In studies of metal adsorption on the Mo-and W (110) surfaces it has been a common approach to neglect the question of whether there is a substrate relaxation or not. Furthermore, these surfaces are prototype examples for the study of the relation between geometric surface structure and surface mechanical stress. Using surface X-ray diffraction (SXRD) on ID03 we find a Ni-induced reconstruction of the W(110)-surface and directly correlate this to giant compressive stress measured simultaneously using optical laser beam deflection from the sample surface.

A 0.2 mm thick W(110) crystal was clamped at one end to allow free bending [1]. During Ni deposition, the crystal curvature and a SXRD intensity characteristic for the superstructure were measured simultaneously (Figure 95a). The emergence of the c-(1x7) superstructure [2] coincides with the formation of compressive stress at t > 220 equivalent to 0.8 ML Ni-coverage (Figures 95b and 95c).


Fig. 95: Simultaneous measurement of stress and X-ray intensity. (a): experimental setup, (b): stress vs. Ni-coverage, (c): SXRD intensity vs. Ni-coverage.


After saturation of the c-(1x7)-reflection intensity ( = 1.3 ML ~ 310 s) the structure analysis using 144 reflections was carried out (structure model in Figure 96a). Both, Ni and W-atoms contribute to the reflections and give rise to an oscillatory intensity distribution along the rods (qz). Only a slowly varying intensity would be derived considering one Ni layer only (Figure 96b). In Figure 96a several unit cells (one highlighted by the rectangle) are shown. Ni-and W-atoms are represented as green and blue balls, respectively. Ni-atoms form a distorted hexagonal dense layer as indicated by the hexagon. The most important feature of the structure is the pronounced shift (up to 0.5 Å) of the first layer W-atoms out of their bulk positions along [1-10]. Ni-atoms are close to bridge sites forming 25 Å long alternating Ni-W-Ni chains (labeled as A and B). Where the chains overlap (see horizontal bright stripe) the Ni-atoms are located 0.3 Å above those in the rest of the unit cell explaining the contrast observed in STM [2].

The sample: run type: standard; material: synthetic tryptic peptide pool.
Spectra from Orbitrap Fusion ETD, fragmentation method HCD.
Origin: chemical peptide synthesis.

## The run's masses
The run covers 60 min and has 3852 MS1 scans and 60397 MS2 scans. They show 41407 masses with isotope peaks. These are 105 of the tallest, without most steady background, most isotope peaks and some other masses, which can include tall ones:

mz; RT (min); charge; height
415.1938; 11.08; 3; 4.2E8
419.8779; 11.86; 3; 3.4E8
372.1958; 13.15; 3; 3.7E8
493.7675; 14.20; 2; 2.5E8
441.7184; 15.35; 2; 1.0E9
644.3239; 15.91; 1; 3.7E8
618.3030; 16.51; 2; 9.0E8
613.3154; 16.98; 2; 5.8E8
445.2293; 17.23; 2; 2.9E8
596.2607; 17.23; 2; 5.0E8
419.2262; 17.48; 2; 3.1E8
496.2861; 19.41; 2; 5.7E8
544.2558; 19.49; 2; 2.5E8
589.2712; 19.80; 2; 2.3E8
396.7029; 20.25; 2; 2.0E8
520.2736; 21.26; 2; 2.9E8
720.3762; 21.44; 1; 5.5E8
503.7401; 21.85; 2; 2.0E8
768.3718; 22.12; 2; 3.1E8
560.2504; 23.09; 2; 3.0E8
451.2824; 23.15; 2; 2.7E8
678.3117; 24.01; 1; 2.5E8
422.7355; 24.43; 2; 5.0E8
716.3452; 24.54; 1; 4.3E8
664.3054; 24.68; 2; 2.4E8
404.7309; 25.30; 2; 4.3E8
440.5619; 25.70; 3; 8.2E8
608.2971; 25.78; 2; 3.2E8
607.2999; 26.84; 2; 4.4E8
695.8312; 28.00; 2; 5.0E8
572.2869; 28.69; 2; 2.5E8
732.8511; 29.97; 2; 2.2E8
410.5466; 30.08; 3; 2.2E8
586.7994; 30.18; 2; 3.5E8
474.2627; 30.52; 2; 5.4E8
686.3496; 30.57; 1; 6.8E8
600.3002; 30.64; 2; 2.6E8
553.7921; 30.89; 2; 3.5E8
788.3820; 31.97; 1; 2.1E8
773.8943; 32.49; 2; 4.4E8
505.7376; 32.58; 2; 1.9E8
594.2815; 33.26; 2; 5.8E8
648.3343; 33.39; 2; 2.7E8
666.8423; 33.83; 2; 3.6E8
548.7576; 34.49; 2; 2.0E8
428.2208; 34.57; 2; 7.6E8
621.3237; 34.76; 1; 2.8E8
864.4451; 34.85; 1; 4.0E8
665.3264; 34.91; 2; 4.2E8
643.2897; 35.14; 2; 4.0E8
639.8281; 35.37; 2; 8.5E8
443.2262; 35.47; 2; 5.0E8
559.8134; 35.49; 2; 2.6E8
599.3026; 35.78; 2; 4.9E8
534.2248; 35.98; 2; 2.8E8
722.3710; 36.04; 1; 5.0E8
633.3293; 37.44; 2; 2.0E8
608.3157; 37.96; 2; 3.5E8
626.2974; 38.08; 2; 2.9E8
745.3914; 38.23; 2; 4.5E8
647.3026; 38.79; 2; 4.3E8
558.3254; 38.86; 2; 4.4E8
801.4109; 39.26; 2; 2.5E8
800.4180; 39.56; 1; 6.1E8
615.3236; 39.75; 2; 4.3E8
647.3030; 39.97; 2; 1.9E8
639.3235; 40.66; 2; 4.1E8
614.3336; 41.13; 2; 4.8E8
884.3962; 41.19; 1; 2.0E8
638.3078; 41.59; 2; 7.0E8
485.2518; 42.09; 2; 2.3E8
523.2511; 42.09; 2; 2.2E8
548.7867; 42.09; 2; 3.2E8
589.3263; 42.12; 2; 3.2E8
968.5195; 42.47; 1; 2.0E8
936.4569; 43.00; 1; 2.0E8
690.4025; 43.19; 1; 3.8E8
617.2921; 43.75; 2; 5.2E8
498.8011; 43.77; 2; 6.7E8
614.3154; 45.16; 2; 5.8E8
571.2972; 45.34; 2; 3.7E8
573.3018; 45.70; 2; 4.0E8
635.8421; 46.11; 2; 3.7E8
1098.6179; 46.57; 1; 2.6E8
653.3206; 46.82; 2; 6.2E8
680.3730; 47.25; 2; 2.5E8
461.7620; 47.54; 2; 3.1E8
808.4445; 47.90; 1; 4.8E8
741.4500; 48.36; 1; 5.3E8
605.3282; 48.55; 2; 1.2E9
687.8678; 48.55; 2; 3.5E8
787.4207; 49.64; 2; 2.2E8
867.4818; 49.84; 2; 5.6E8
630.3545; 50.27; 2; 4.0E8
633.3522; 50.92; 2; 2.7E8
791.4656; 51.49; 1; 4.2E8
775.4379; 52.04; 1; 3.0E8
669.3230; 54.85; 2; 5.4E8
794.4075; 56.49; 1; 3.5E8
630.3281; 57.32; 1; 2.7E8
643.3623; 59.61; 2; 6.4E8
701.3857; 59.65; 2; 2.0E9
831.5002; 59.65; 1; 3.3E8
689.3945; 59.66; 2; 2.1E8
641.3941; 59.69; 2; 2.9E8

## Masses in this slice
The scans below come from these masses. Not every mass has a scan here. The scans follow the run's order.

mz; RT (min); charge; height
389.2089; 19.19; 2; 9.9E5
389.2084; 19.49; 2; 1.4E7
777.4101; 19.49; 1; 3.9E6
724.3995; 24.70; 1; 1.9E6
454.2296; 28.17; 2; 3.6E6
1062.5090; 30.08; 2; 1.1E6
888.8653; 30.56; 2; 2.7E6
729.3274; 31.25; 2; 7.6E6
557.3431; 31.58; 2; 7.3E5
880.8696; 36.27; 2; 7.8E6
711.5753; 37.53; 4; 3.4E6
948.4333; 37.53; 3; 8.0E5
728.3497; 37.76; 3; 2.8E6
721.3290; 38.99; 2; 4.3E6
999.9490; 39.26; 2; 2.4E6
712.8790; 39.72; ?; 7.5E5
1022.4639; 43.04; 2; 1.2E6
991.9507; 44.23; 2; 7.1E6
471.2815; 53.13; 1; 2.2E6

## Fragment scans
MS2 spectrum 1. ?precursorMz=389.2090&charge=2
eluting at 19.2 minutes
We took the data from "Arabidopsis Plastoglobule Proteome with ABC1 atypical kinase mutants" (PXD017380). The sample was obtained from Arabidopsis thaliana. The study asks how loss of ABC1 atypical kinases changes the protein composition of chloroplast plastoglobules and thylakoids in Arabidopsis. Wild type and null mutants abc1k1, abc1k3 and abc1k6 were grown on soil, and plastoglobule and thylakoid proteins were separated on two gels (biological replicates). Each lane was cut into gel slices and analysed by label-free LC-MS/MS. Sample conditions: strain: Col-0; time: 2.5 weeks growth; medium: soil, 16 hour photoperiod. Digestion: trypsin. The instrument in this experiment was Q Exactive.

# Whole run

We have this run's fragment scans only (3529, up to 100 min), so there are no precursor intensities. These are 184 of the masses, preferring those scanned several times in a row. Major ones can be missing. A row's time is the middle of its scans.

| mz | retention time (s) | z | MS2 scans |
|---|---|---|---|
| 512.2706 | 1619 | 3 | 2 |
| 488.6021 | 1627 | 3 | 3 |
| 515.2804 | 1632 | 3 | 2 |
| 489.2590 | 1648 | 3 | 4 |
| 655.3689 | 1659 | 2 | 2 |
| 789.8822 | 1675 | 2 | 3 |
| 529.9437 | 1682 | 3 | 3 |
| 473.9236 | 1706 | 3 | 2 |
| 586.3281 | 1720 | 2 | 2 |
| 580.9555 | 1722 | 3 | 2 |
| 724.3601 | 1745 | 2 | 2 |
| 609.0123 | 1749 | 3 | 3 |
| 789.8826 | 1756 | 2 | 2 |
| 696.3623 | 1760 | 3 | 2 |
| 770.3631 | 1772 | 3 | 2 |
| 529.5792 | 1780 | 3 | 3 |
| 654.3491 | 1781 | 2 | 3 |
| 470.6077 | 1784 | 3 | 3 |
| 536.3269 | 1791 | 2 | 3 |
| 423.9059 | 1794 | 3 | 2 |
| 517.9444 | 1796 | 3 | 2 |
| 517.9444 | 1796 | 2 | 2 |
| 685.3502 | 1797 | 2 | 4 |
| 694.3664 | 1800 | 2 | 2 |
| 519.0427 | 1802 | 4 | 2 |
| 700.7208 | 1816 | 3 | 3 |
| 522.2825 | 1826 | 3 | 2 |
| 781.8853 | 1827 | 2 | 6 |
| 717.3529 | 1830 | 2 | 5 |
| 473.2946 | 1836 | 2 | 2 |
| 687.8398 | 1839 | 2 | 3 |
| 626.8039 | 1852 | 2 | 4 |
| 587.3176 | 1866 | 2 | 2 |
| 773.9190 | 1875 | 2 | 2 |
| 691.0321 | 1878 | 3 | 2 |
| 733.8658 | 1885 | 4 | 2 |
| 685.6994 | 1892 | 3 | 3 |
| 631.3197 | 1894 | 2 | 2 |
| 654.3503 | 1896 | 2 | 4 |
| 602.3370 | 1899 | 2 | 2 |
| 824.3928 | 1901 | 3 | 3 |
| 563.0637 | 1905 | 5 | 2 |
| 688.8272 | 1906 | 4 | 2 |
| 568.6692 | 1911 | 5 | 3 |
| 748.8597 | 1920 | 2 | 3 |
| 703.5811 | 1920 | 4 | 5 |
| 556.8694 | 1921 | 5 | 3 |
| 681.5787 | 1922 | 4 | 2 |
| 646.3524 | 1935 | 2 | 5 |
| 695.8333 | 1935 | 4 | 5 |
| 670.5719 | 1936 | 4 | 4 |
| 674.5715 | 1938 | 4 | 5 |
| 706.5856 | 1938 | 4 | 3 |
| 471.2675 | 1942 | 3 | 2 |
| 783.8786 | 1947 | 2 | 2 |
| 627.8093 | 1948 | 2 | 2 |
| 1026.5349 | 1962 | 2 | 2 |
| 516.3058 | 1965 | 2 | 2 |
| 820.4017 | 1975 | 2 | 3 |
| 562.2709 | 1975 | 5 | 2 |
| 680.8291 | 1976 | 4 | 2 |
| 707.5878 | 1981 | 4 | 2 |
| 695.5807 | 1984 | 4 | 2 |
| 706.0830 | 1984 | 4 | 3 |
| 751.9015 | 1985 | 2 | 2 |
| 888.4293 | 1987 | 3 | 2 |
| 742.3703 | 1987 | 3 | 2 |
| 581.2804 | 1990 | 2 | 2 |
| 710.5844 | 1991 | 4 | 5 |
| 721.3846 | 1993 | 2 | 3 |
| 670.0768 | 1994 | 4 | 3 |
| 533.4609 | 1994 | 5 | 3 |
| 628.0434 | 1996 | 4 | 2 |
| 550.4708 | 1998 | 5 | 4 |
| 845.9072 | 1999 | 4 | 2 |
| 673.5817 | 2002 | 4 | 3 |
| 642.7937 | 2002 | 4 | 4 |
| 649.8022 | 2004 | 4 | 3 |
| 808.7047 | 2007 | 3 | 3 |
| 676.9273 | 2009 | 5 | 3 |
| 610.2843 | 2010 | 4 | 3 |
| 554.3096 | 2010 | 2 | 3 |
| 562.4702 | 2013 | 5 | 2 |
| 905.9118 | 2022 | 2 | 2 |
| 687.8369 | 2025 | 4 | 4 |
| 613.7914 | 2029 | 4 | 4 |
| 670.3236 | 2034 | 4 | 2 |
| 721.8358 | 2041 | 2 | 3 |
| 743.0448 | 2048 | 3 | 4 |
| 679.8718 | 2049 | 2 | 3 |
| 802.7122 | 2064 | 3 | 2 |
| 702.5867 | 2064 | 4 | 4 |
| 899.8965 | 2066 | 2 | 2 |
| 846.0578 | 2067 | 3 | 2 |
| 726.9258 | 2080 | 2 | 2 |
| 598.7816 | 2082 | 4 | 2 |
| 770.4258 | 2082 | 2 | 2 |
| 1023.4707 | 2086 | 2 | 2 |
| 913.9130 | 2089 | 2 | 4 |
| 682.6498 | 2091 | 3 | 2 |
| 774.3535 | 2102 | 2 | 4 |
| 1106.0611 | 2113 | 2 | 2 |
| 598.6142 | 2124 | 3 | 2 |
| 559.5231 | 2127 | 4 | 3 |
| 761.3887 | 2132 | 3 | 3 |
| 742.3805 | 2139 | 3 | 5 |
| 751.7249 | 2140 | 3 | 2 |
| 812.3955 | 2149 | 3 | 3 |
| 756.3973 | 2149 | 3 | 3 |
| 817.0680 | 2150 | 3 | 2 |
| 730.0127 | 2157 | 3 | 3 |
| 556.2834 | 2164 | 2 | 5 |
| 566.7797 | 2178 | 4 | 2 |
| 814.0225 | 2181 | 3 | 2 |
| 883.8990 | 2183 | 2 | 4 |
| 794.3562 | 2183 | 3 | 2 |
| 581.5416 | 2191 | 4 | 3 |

Fig. 96: Structure model for Ni/W(110) (a) and calculated super-lattice intensity along one rod for a one (Ni) and two (Ni/W) layer model (b). The data are shown as symbols.


In summary, our results elucidate the relation between compressive stress and the c-(1x7) structure in Ni/W(110) involving substantial substrate reconstructions. So far it has been assumed that the substrate surface is structurally "inert" in all studies of surface and in surface dynamics on the W-and Mo (110) surfaces. Thus, it appears tempting to state that, in general, unusual compressive stress of adsorbate-covered surface structures might indicate "unusual" surface structures not considered so far.

[1] D. Sander, A. Enders and J. Kirschner, Europhysics Lett. 45, 208 (1999).
[2] D. Sander, C. Schmidthals, A. Enders, and J. Kirschner, Phys. Rev. B 57, 1406 (1998).

Principal Publication and Authors
H.L. Meyerheim (a), D. Sander (a), R. Popescu (a), J. Kirschner (a), O. Robach (b), S. Ferrer (b) and P. Steadman (c), Phys. Rev. B 67, 155422 (2003).
(a) MPI f. Mikrostrukturphysik, Halle (Germany)
(b) ESRF
(c) Diamond Light Source Ltd., Oxfordshire (UK)